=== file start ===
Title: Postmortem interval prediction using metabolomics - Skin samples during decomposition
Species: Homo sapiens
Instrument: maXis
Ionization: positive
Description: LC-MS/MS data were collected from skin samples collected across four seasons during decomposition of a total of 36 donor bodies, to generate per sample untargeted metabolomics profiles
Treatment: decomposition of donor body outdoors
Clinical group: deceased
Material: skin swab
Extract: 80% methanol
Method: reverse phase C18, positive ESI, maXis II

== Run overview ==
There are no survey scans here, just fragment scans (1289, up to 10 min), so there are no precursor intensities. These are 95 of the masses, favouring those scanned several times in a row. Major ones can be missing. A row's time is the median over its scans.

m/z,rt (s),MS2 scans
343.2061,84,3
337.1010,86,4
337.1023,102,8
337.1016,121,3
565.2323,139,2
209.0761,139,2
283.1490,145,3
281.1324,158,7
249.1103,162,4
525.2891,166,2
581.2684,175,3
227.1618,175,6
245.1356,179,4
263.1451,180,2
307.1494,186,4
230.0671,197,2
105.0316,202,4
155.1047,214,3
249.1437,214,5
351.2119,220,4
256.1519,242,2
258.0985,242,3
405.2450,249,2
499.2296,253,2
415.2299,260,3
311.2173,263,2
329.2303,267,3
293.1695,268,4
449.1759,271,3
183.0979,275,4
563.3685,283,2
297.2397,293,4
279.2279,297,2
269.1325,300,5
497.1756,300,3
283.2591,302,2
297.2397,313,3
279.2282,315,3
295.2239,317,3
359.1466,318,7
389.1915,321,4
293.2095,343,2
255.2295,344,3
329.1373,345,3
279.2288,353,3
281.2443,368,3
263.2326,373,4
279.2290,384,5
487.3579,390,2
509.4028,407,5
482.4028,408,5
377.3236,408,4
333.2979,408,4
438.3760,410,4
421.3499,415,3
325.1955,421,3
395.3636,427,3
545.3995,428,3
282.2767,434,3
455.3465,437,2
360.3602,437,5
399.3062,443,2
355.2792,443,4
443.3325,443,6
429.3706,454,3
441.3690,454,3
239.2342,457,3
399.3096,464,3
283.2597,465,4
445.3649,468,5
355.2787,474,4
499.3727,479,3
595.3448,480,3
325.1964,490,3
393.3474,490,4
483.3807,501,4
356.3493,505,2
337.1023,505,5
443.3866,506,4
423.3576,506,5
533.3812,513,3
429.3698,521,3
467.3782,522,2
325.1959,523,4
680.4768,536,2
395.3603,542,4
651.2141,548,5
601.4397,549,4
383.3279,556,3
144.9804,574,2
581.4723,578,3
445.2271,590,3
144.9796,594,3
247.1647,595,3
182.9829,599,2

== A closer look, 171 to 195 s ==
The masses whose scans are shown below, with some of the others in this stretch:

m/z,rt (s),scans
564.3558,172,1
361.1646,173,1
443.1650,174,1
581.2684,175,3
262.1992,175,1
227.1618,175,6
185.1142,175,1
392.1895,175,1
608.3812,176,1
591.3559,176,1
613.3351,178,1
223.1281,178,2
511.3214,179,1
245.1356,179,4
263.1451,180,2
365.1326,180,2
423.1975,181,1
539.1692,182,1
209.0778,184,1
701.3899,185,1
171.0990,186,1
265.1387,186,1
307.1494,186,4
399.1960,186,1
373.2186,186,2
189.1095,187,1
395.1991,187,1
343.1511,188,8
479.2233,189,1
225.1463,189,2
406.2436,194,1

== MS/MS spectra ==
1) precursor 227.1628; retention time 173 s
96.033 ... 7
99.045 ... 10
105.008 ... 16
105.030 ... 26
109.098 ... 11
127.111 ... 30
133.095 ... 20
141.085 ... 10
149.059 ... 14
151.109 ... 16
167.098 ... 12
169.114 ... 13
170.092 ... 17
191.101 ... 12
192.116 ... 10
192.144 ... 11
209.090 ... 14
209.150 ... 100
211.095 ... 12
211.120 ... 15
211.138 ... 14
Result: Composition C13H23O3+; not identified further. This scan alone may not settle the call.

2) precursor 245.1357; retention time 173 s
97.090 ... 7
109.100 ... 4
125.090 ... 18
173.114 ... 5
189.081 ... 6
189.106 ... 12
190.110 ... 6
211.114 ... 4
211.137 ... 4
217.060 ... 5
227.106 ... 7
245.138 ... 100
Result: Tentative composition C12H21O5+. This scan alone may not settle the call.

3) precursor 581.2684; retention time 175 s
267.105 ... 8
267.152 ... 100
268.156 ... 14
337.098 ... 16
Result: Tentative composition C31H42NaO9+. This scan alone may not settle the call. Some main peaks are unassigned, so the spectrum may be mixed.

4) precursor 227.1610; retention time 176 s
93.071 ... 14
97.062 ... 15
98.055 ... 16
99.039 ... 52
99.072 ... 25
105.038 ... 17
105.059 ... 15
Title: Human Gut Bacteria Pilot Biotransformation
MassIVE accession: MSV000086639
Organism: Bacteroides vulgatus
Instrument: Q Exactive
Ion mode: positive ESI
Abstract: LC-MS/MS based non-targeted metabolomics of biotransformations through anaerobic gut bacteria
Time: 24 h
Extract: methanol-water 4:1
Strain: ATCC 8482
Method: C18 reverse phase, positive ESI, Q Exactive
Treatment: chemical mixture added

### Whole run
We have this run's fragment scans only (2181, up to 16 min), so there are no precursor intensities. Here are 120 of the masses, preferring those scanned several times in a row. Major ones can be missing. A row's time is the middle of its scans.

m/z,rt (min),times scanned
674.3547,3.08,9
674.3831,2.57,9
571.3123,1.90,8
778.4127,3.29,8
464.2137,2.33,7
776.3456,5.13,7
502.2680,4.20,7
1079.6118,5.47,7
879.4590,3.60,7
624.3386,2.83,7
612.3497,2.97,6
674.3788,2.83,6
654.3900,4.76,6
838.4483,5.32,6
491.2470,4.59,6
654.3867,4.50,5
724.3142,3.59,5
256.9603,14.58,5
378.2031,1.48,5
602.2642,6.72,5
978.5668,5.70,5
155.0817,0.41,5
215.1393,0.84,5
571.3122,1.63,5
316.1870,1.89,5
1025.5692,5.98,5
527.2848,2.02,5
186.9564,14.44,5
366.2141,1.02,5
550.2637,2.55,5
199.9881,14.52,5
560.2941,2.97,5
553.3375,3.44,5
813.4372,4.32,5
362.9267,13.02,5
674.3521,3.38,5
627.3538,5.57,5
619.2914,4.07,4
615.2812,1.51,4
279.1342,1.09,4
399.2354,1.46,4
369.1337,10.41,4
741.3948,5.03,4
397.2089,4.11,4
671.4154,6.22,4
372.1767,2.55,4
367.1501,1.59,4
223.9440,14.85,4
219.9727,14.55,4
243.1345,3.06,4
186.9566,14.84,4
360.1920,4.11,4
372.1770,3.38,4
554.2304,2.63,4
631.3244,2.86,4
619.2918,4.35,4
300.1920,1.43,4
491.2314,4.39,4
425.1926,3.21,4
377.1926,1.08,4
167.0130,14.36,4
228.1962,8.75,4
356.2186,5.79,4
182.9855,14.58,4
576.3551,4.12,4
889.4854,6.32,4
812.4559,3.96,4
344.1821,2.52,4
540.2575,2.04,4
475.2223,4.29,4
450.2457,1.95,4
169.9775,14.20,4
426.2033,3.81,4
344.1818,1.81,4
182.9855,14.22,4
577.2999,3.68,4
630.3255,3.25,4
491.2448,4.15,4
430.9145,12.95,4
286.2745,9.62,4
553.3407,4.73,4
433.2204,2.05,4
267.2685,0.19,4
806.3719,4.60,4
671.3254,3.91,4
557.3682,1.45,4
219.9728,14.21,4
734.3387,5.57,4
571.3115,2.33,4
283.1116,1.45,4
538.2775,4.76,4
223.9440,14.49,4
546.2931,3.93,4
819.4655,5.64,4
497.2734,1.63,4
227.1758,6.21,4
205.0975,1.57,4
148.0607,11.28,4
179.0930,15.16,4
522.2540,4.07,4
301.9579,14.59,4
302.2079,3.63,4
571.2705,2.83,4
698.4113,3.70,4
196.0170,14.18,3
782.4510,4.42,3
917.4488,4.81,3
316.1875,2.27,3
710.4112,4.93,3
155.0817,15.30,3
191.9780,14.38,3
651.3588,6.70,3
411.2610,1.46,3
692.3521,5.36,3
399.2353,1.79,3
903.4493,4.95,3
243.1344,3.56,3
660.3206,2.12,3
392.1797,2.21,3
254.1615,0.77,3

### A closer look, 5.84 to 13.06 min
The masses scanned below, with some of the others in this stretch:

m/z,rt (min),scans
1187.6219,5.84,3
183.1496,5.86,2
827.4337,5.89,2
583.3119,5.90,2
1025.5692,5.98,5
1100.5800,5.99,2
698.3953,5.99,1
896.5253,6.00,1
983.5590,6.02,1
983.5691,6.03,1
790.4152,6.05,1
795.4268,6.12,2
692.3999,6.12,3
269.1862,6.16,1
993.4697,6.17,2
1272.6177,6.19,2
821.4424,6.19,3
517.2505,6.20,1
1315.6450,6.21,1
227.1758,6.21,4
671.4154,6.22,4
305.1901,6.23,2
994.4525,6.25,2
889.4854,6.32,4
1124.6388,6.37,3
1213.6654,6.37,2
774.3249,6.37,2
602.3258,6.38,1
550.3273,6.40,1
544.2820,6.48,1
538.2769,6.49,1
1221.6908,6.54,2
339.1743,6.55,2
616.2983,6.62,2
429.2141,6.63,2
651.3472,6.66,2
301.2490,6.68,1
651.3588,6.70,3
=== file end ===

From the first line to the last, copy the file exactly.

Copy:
Title: Postmortem interval prediction using metabolomics - Skin samples during decomposition
Species: Homo sapiens
Instrument: maXis
Ionization: positive
Description: LC-MS/MS data were collected from skin samples collected across four seasons during decomposition of a total of 36 donor bodies, to generate per sample untargeted metabolomics profiles
Treatment: decomposition of donor body outdoors
Clinical group: deceased
Material: skin swab
Extract: 80% methanol
Method: reverse phase C18, positive ESI, maXis II

== Run overview ==
There are no survey scans here, just fragment scans (1289, up to 10 min), so there are no precursor intensities. These are 95 of the masses, favouring those scanned several times in a row. Major ones can be missing. A row's time is the median over its scans.

m/z,rt (s),MS2 scans
343.2061,84,3
337.1010,86,4
337.1023,102,8
337.1016,121,3
565.2323,139,2
209.0761,139,2
283.1490,145,3
281.1324,158,7
249.1103,162,4
525.2891,166,2
581.2684,175,3
227.1618,175,6
245.1356,179,4
263.1451,180,2
307.1494,186,4
230.0671,197,2
105.0316,202,4
155.1047,214,3
249.1437,214,5
351.2119,220,4
256.1519,242,2
258.0985,242,3
405.2450,249,2
499.2296,253,2
415.2299,260,3
311.2173,263,2
329.2303,267,3
293.1695,268,4
449.1759,271,3
183.0979,275,4
563.3685,283,2
297.2397,293,4
279.2279,297,2
269.1325,300,5
497.1756,300,3
283.2591,302,2
297.2397,313,3
279.2282,315,3
295.2239,317,3
359.1466,318,7
389.1915,321,4
293.2095,343,2
255.2295,344,3
329.1373,345,3
279.2288,353,3
281.2443,368,3
263.2326,373,4
279.2290,384,5
487.3579,390,2
509.4028,407,5
482.4028,408,5
377.3236,408,4
333.2979,408,4
438.3760,410,4
421.3499,415,3
325.1955,421,3
395.3636,427,3
545.3995,428,3
282.2767,434,3
455.3465,437,2
360.3602,437,5
399.3062,443,2
355.2792,443,4
443.3325,443,6
429.3706,454,3
441.3690,454,3
239.2342,457,3
399.3096,464,3
283.2597,465,4
445.3649,468,5
355.2787,474,4
499.3727,479,3
595.3448,480,3
325.1964,490,3
393.3474,490,4
483.3807,501,4
356.3493,505,2
337.1023,505,5
443.3866,506,4
423.3576,506,5
533.3812,513,3
429.3698,521,3
467.3782,522,2
325.1959,523,4
680.4768,536,2
395.3603,542,4
651.2141,548,5
601.4397,549,4
383.3279,556,3
144.9804,574,2
581.4723,578,3
445.2271,590,3
144.9796,594,3
247.1647,595,3
182.9829,599,2

== A closer look, 171 to 195 s ==
The masses whose scans are shown below, with some of the others in this stretch:

m/z,rt (s),scans
564.3558,172,1
361.1646,173,1
443.1650,174,1
581.2684,175,3
262.1992,175,1
227.1618,175,6
185.1142,175,1
392.1895,175,1
608.3812,176,1
591.3559,176,1
613.3351,178,1
223.1281,178,2
511.3214,179,1
245.1356,179,4
263.1451,180,2
365.1326,180,2
423.1975,181,1
539.1692,182,1
209.0778,184,1
701.3899,185,1
171.0990,186,1
265.1387,186,1
307.1494,186,4
399.1960,186,1
373.2186,186,2
189.1095,187,1
395.1991,187,1
343.1511,188,8
479.2233,189,1
225.1463,189,2
406.2436,194,1

== MS/MS spectra ==
1) precursor 227.1628; retention time 173 s
96.033 ... 7
99.045 ... 10
105.008 ... 16
105.030 ... 26
109.098 ... 11
127.111 ... 30
133.095 ... 20
141.085 ... 10
149.059 ... 14
151.109 ... 16
167.098 ... 12
169.114 ... 13
170.092 ... 17
191.101 ... 12
192.116 ... 10
192.144 ... 11
209.090 ... 14
209.150 ... 100
211.095 ... 12
211.120 ... 15
211.138 ... 14
Result: Composition C13H23O3+; not identified further. This scan alone may not settle the call.

2) precursor 245.1357; retention time 173 s
97.090 ... 7
109.100 ... 4
125.090 ... 18
173.114 ... 5
189.081 ... 6
189.106 ... 12
190.110 ... 6
211.114 ... 4
211.137 ... 4
217.060 ... 5
227.106 ... 7
245.138 ... 100
Result: Tentative composition C12H21O5+. This scan alone may not settle the call.

3) precursor 581.2684; retention time 175 s
267.105 ... 8
267.152 ... 100
268.156 ... 14
337.098 ... 16
Result: Tentative composition C31H42NaO9+. This scan alone may not settle the call. Some main peaks are unassigned, so the spectrum may be mixed.

4) precursor 227.1610; retention time 176 s
93.071 ... 14
97.062 ... 15
98.055 ... 16
99.039 ... 52
99.072 ... 25
105.038 ... 17
105.059 ... 15
Title: Human Gut Bacteria Pilot Biotransformation
MassIVE accession: MSV000086639
Organism: Bacteroides vulgatus
Instrument: Q Exactive
Ion mode: positive ESI
Abstract: LC-MS/MS based non-targeted metabolomics of biotransformations through anaerobic gut bacteria
Time: 24 h
Extract: methanol-water 4:1
Strain: ATCC 8482
Method: C18 reverse phase, positive ESI, Q Exactive
Treatment: chemical mixture added

### Whole run
We have this run's fragment scans only (2181, up to 16 min), so there are no precursor intensities. Here are 120 of the masses, preferring those scanned several times in a row. Major ones can be missing. A row's time is the middle of its scans.

m/z,rt (min),times scanned
674.3547,3.08,9
674.3831,2.57,9
571.3123,1.90,8
778.4127,3.29,8
464.2137,2.33,7
776.3456,5.13,7
502.2680,4.20,7
1079.6118,5.47,7
879.4590,3.60,7
624.3386,2.83,7
612.3497,2.97,6
674.3788,2.83,6
654.3900,4.76,6
838.4483,5.32,6
491.2470,4.59,6
654.3867,4.50,5
724.3142,3.59,5
256.9603,14.58,5
378.2031,1.48,5
602.2642,6.72,5
978.5668,5.70,5
155.0817,0.41,5
215.1393,0.84,5
571.3122,1.63,5
316.1870,1.89,5
1025.5692,5.98,5
527.2848,2.02,5
186.9564,14.44,5
366.2141,1.02,5
550.2637,2.55,5
199.9881,14.52,5
560.2941,2.97,5
553.3375,3.44,5
813.4372,4.32,5
362.9267,13.02,5
674.3521,3.38,5
627.3538,5.57,5
619.2914,4.07,4
615.2812,1.51,4
279.1342,1.09,4
399.2354,1.46,4
369.1337,10.41,4
741.3948,5.03,4
397.2089,4.11,4
671.4154,6.22,4
372.1767,2.55,4
367.1501,1.59,4
223.9440,14.85,4
219.9727,14.55,4
243.1345,3.06,4
186.9566,14.84,4
360.1920,4.11,4
372.1770,3.38,4
554.2304,2.63,4
631.3244,2.86,4
619.2918,4.35,4
300.1920,1.43,4
491.2314,4.39,4
425.1926,3.21,4
377.1926,1.08,4
167.0130,14.36,4
228.1962,8.75,4
356.2186,5.79,4
182.9855,14.58,4
576.3551,4.12,4
889.4854,6.32,4
812.4559,3.96,4
344.1821,2.52,4
540.2575,2.04,4
475.2223,4.29,4
450.2457,1.95,4
169.9775,14.20,4
426.2033,3.81,4
344.1818,1.81,4
182.9855,14.22,4
577.2999,3.68,4
630.3255,3.25,4
491.2448,4.15,4
430.9145,12.95,4
286.2745,9.62,4
553.3407,4.73,4
433.2204,2.05,4
267.2685,0.19,4
806.3719,4.60,4
671.3254,3.91,4
557.3682,1.45,4
219.9728,14.21,4
734.3387,5.57,4
571.3115,2.33,4
283.1116,1.45,4
538.2775,4.76,4
223.9440,14.49,4
546.2931,3.93,4
819.4655,5.64,4
497.2734,1.63,4
227.1758,6.21,4
205.0975,1.57,4
148.0607,11.28,4
179.0930,15.16,4
522.2540,4.07,4
301.9579,14.59,4
302.2079,3.63,4
571.2705,2.83,4
698.4113,3.70,4
196.0170,14.18,3
782.4510,4.42,3
917.4488,4.81,3
316.1875,2.27,3
710.4112,4.93,3
155.0817,15.30,3
191.9780,14.38,3
651.3588,6.70,3
411.2610,1.46,3
692.3521,5.36,3
399.2353,1.79,3
903.4493,4.95,3
243.1344,3.56,3
660.3206,2.12,3
392.1797,2.21,3
254.1615,0.77,3

### A closer look, 5.84 to 13.06 min
The masses scanned below, with some of the others in this stretch:

m/z,rt (min),scans
1187.6219,5.84,3
183.1496,5.86,2
827.4337,5.89,2
583.3119,5.90,2
1025.5692,5.98,5
1100.5800,5.99,2
698.3953,5.99,1
896.5253,6.00,1
983.5590,6.02,1
983.5691,6.03,1
790.4152,6.05,1
795.4268,6.12,2
692.3999,6.12,3
269.1862,6.16,1
993.4697,6.17,2
1272.6177,6.19,2
821.4424,6.19,3
517.2505,6.20,1
1315.6450,6.21,1
227.1758,6.21,4
671.4154,6.22,4
305.1901,6.23,2
994.4525,6.25,2
889.4854,6.32,4
1124.6388,6.37,3
1213.6654,6.37,2
774.3249,6.37,2
602.3258,6.38,1
550.3273,6.40,1
544.2820,6.48,1
538.2769,6.49,1
1221.6908,6.54,2
339.1743,6.55,2
616.2983,6.62,2
429.2141,6.63,2
651.3472,6.66,2
301.2490,6.68,1
651.3588,6.70,3